Musings on Optimal Wordle Strategy
Some very serious thoughts from this weekend
One of my favorite small pleasures of the morning is my time completing the daily Wordle puzzle. If you have been living under a rock, Wordle is an online game that rose to prominence in late 2021 and early 2022. Worlde is beloved for both simplicity and accessibility:
So much so that I now not only do Wordle, but I also do Quordle (where you have to solve four wordle puzzles in 9 guesses):
If I am feeling motivated, Octordle(where you have to solve eight wordle puzzles in 13 guesses):
I find it is nice to have something stimulate your brain in the groggy hours of the early morning, and the Wordle family of games is a perfect level of difficulty to do that well.
But of course, I am a bit extra when it comes to games and puzzles, and over my four months doing wordle, I have incrementally developed a strategy to beat the game as efficiently as I can. My track record in Wordle (note: I do not play the puzzle on hard mode) is solving 122 out of 123 puzzles, with my longest winning streak ending at 89. In Quordle, I have cracked 58 out of 66 daily puzzles (longest streak 20) and 100 out of 114 practice puzzles (longest streak 26). Unfortunately, Octordle does not keep my stats, so I have no insight into my track record. However, I tend to think my experience is that my strategy is working there pretty well.
The fundamental tradeoff in wordle strategy is whether you prioritize speed or accuracy. When I first started playing Wordle, my goal was to solve the puzzle as fast as possible. If my first guess yielded 2 or 3 letters, I would try to guess the word on my second and third guesses. I reconsidered this when I failed to get Worldle 304:
(Flyer was the word that did me in)
Since the vortex defeated my streak, I have shifted my tactics to focus more on accuracy. I am willing to go through a couple of rounds of guessing to identify letters before trying to guess the actual word. It involves being strategic about guessing the most common letters in English, explicitly guessing the most common consonants. If the wordle is “CHEAT,” being able to identify “T and H” is a lot more useful than identifying “E” and “A.”
So this is my Wordle Opening Strategy:
Guess 1: TEARS - this yields the 1st, 2nd, 3rd, 7th, and 8th most common letters (if they are in the word)
Guess 2: INDOL - this yields the 4th, 5th, 6th, 10th, and 11th most common letters (if they are in the word)
Now, having guessed 10 of the 11 most common letters used in English words, at this point, I will almost always have enough letters to guess the word either on the third or fourth guess. Of course, sometimes, after TEARS, I can immediately guess the word, but those times are more than exceeded by the times that trying to guess the word after one word will risk putting you in the vortex. So, if these two words do not yield much, my follow up is:
Guess 3: CHUMP - this yields the 8th, 12th, 13th, 14th, and 16th most common letters (if they are in the word)
If this strategy is employed, you should be in excellent shape. Again, I won’t go so far as you are insulated from failure, but I think you are set up pretty well for success.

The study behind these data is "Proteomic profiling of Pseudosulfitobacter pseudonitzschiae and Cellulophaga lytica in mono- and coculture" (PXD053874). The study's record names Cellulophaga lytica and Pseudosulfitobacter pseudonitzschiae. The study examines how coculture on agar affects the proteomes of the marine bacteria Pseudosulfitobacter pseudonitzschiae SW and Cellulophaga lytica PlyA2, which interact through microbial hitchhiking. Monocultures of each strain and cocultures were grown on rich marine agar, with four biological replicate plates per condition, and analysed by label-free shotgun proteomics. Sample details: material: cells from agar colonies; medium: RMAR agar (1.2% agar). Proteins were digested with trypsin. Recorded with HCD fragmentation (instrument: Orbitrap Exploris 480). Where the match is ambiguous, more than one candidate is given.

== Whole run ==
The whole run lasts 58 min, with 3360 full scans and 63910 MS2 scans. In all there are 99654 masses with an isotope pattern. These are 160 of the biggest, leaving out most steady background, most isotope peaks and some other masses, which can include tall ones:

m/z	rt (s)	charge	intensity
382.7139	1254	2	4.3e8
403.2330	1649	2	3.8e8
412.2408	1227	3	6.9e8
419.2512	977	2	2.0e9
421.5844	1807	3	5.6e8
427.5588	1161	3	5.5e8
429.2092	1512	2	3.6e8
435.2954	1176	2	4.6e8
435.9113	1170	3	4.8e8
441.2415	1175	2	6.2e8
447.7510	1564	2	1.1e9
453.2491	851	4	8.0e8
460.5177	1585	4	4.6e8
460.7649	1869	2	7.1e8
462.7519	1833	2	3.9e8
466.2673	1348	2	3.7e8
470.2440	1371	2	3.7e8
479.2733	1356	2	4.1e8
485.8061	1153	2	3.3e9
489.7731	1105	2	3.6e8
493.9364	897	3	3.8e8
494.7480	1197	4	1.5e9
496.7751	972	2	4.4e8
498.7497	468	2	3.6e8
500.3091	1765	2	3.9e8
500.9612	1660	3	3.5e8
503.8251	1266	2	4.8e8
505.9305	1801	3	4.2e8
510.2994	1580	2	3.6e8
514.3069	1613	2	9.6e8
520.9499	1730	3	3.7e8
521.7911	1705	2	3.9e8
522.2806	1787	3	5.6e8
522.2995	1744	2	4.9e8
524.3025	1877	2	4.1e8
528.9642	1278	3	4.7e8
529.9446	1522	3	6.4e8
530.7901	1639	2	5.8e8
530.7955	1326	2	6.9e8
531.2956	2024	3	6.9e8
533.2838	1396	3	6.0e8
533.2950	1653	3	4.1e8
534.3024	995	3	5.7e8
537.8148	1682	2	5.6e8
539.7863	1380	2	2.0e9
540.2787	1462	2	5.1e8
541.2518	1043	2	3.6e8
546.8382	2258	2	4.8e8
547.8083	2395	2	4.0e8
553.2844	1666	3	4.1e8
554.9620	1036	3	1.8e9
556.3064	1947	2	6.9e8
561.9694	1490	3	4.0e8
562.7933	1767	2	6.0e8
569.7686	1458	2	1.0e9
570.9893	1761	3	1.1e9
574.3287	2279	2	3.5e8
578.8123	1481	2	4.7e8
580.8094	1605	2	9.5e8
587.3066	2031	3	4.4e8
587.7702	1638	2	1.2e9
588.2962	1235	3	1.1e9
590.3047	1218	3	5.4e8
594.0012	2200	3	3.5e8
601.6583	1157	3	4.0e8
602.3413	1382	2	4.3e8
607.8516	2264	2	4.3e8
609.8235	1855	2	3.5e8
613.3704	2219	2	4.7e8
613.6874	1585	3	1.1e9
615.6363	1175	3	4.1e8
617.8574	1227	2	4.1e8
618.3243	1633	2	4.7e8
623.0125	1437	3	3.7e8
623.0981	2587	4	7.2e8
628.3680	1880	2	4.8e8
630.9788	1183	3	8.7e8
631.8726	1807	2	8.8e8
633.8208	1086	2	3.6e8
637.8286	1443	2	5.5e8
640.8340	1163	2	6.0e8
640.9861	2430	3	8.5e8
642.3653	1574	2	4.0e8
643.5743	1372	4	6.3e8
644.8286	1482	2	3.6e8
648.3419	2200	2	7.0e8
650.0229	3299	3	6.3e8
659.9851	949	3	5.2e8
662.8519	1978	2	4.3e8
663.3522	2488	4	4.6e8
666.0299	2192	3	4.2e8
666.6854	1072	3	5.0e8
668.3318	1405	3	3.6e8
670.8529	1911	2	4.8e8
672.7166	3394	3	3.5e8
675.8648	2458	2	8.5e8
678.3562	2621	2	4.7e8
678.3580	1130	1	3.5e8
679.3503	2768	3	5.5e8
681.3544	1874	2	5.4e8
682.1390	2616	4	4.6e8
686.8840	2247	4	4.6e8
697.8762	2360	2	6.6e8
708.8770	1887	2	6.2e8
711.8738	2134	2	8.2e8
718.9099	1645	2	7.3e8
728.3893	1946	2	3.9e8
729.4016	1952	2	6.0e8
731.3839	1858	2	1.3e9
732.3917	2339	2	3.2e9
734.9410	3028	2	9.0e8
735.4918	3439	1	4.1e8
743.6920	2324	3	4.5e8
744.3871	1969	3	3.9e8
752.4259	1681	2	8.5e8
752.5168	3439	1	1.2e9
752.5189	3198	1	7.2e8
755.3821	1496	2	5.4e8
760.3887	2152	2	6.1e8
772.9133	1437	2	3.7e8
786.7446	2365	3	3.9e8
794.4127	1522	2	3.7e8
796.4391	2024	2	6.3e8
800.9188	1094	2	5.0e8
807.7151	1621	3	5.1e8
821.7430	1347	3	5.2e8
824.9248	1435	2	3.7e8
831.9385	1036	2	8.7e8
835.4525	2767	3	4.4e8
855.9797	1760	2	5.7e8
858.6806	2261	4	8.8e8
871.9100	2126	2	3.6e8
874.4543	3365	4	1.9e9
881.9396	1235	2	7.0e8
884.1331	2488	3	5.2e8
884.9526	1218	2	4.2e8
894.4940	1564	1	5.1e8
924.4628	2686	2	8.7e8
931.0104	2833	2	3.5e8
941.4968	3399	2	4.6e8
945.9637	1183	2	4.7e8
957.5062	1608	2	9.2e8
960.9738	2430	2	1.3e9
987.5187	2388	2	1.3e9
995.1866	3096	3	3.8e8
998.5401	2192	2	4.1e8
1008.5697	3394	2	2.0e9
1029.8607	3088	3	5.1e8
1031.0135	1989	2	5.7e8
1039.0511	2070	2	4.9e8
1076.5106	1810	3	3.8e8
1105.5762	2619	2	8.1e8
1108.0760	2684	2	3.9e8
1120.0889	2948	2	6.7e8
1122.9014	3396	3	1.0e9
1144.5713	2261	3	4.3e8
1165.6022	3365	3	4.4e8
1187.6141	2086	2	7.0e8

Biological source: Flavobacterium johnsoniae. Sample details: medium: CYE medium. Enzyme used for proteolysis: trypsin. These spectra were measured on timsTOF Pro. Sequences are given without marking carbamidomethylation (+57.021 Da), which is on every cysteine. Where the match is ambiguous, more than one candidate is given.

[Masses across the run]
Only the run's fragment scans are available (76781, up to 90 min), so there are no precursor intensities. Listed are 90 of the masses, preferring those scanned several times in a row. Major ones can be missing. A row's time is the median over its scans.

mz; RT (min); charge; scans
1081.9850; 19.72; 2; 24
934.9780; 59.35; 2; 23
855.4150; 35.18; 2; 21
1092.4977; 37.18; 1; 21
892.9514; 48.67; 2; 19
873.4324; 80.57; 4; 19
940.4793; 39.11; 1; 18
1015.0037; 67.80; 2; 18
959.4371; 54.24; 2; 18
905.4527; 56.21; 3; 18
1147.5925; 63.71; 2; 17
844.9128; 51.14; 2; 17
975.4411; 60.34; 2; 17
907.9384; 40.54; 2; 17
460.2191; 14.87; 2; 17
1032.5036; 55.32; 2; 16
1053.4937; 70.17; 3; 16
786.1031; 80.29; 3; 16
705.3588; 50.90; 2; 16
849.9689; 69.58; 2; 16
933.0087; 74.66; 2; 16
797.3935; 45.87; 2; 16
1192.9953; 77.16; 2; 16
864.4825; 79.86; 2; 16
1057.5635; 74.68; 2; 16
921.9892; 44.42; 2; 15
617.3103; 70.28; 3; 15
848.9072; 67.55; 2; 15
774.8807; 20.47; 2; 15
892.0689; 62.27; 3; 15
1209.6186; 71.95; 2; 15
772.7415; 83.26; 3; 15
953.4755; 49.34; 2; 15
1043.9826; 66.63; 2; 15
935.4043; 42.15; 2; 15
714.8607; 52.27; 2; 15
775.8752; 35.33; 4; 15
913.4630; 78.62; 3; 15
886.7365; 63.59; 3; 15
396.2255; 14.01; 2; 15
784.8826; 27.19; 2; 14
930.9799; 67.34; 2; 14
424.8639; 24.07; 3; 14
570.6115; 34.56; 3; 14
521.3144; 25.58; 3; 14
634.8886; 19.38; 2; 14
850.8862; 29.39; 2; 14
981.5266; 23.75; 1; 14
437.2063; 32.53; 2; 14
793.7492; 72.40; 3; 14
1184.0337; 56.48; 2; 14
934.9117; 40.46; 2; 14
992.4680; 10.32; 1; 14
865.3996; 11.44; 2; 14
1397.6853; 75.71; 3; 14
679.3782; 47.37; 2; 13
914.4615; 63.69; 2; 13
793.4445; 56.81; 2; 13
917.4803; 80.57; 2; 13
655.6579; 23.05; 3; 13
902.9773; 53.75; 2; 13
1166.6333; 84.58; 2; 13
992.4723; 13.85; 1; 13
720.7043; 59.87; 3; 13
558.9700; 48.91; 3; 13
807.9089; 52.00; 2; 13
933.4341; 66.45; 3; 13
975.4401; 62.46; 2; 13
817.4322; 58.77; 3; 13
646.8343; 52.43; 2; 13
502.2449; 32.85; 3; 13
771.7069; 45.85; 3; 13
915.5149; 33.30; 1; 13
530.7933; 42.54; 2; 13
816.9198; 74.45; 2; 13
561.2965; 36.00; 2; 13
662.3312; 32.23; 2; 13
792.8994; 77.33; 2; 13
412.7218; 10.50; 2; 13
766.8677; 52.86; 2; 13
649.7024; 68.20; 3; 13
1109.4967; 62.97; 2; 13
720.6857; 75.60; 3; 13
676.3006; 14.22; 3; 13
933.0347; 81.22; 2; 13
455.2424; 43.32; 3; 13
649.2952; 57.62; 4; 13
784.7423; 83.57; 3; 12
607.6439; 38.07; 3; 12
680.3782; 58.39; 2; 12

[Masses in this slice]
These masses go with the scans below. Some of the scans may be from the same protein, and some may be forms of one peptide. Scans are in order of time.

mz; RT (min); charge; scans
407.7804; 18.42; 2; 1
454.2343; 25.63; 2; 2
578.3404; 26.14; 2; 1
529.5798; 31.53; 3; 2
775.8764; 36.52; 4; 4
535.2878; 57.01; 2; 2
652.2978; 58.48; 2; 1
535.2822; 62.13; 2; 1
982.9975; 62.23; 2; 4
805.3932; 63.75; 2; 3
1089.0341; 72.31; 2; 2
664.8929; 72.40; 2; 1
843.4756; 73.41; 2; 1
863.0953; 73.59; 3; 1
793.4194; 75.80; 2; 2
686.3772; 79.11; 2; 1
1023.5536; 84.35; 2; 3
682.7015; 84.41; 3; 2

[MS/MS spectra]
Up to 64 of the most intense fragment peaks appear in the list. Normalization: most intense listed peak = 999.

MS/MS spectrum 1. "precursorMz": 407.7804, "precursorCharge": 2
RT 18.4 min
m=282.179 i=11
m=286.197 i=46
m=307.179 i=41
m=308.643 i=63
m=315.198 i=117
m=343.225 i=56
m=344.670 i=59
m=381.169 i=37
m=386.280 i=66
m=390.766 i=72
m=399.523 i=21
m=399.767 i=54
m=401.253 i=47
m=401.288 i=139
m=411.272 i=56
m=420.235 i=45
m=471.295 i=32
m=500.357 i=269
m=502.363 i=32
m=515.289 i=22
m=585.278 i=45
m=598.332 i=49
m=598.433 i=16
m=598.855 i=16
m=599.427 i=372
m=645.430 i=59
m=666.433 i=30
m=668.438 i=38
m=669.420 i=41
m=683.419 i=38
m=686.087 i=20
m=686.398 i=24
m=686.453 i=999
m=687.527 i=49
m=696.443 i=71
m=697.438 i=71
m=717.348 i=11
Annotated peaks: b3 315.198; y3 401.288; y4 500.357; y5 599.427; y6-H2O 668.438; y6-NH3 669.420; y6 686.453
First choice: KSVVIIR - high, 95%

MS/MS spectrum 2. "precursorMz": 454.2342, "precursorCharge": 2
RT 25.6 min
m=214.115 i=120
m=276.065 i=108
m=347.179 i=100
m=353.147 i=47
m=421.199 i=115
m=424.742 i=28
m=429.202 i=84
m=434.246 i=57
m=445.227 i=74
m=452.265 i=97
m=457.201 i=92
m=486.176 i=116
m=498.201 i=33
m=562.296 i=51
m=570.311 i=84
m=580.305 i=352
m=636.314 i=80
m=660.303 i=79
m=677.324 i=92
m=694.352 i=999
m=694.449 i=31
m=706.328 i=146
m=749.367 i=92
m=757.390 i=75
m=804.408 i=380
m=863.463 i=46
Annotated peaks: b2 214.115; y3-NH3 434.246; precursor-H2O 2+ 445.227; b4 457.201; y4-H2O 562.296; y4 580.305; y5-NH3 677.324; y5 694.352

QUORDLE and OCTORDLE Opening Strategy
Of course, when pivoting to QUORDLE, I have found a more extended period of exploratory guessing to be more beneficial since, with four words to guess, you have to be more focused on broadening your understanding of what letters are in words and less margin to be precise guessing each word. So for Quordle, I approach like this:
Guess 1: ROAST - this yields the 2nd, 3rd, 4th, 7th, and 8th most common letters
Fiend (1/5/6/11/15) - this yields the 1st, 5th, 6th, 11th, and 15th most common letters
Now at this point, sometimes you have identified 4 or 5 letters in 1 or 2 words, which makes it strategic to go ahead and guess those words. But 90% of the time, I will proceed to one of two third guesses.
If I am doing well, I will focus on identifying the remaining five highest value letters:
Guess 3: MULCH - this yields the 8th, 10th, 12th, 13th, and 14th most common letters
This 3-word cycle yields 15 of the most common 15 letters in 3 guesses, which is pretty effective at solving Quordle.
However, If I am not doing as well identifying letters, I will pivot to a slightly different strategy for guesses three and four:
Guess 3: GULCH- this yields the 8th, 10th, 12th, 13th, and 17th most common letters
Guess 4: WIMPY - this repeats the letter “I” unnecessarily and yields the 14th, 16th, 18th, and 19th most common letters.
This strategy means that after four guesses, only seven letters have not been revealed (B, V, J, K, Q, Z, X). These letters are not super common, and even if they are in play, they are often clear once you have the other 19 letters identified.
When doing OCTORDLE, I will almost always practice this final strategy, given the sheer difficulty of finding eight words in 13 guesses.
Word Finding Hints
As much as I can, I try not to use hints/assistants, and especially with WORDLE, I find that you do not need a good strategy in hand. But let us be honest, especially when you have 4 or 8 words to guess, it is hard to figure them out of my head. Also worth noting that, unlike WORDLE, the other games use a much more expansion list of 5 letter words, including some that the vast majority of people would never think of as words.
When I am stumped and have to turn to assistance, I find Wordle word finder is the most useful tool for identifying what words are possible from the remaining letters.
Hopefully, this was an enjoyable break from my usual musing, and look for me to be back later this week!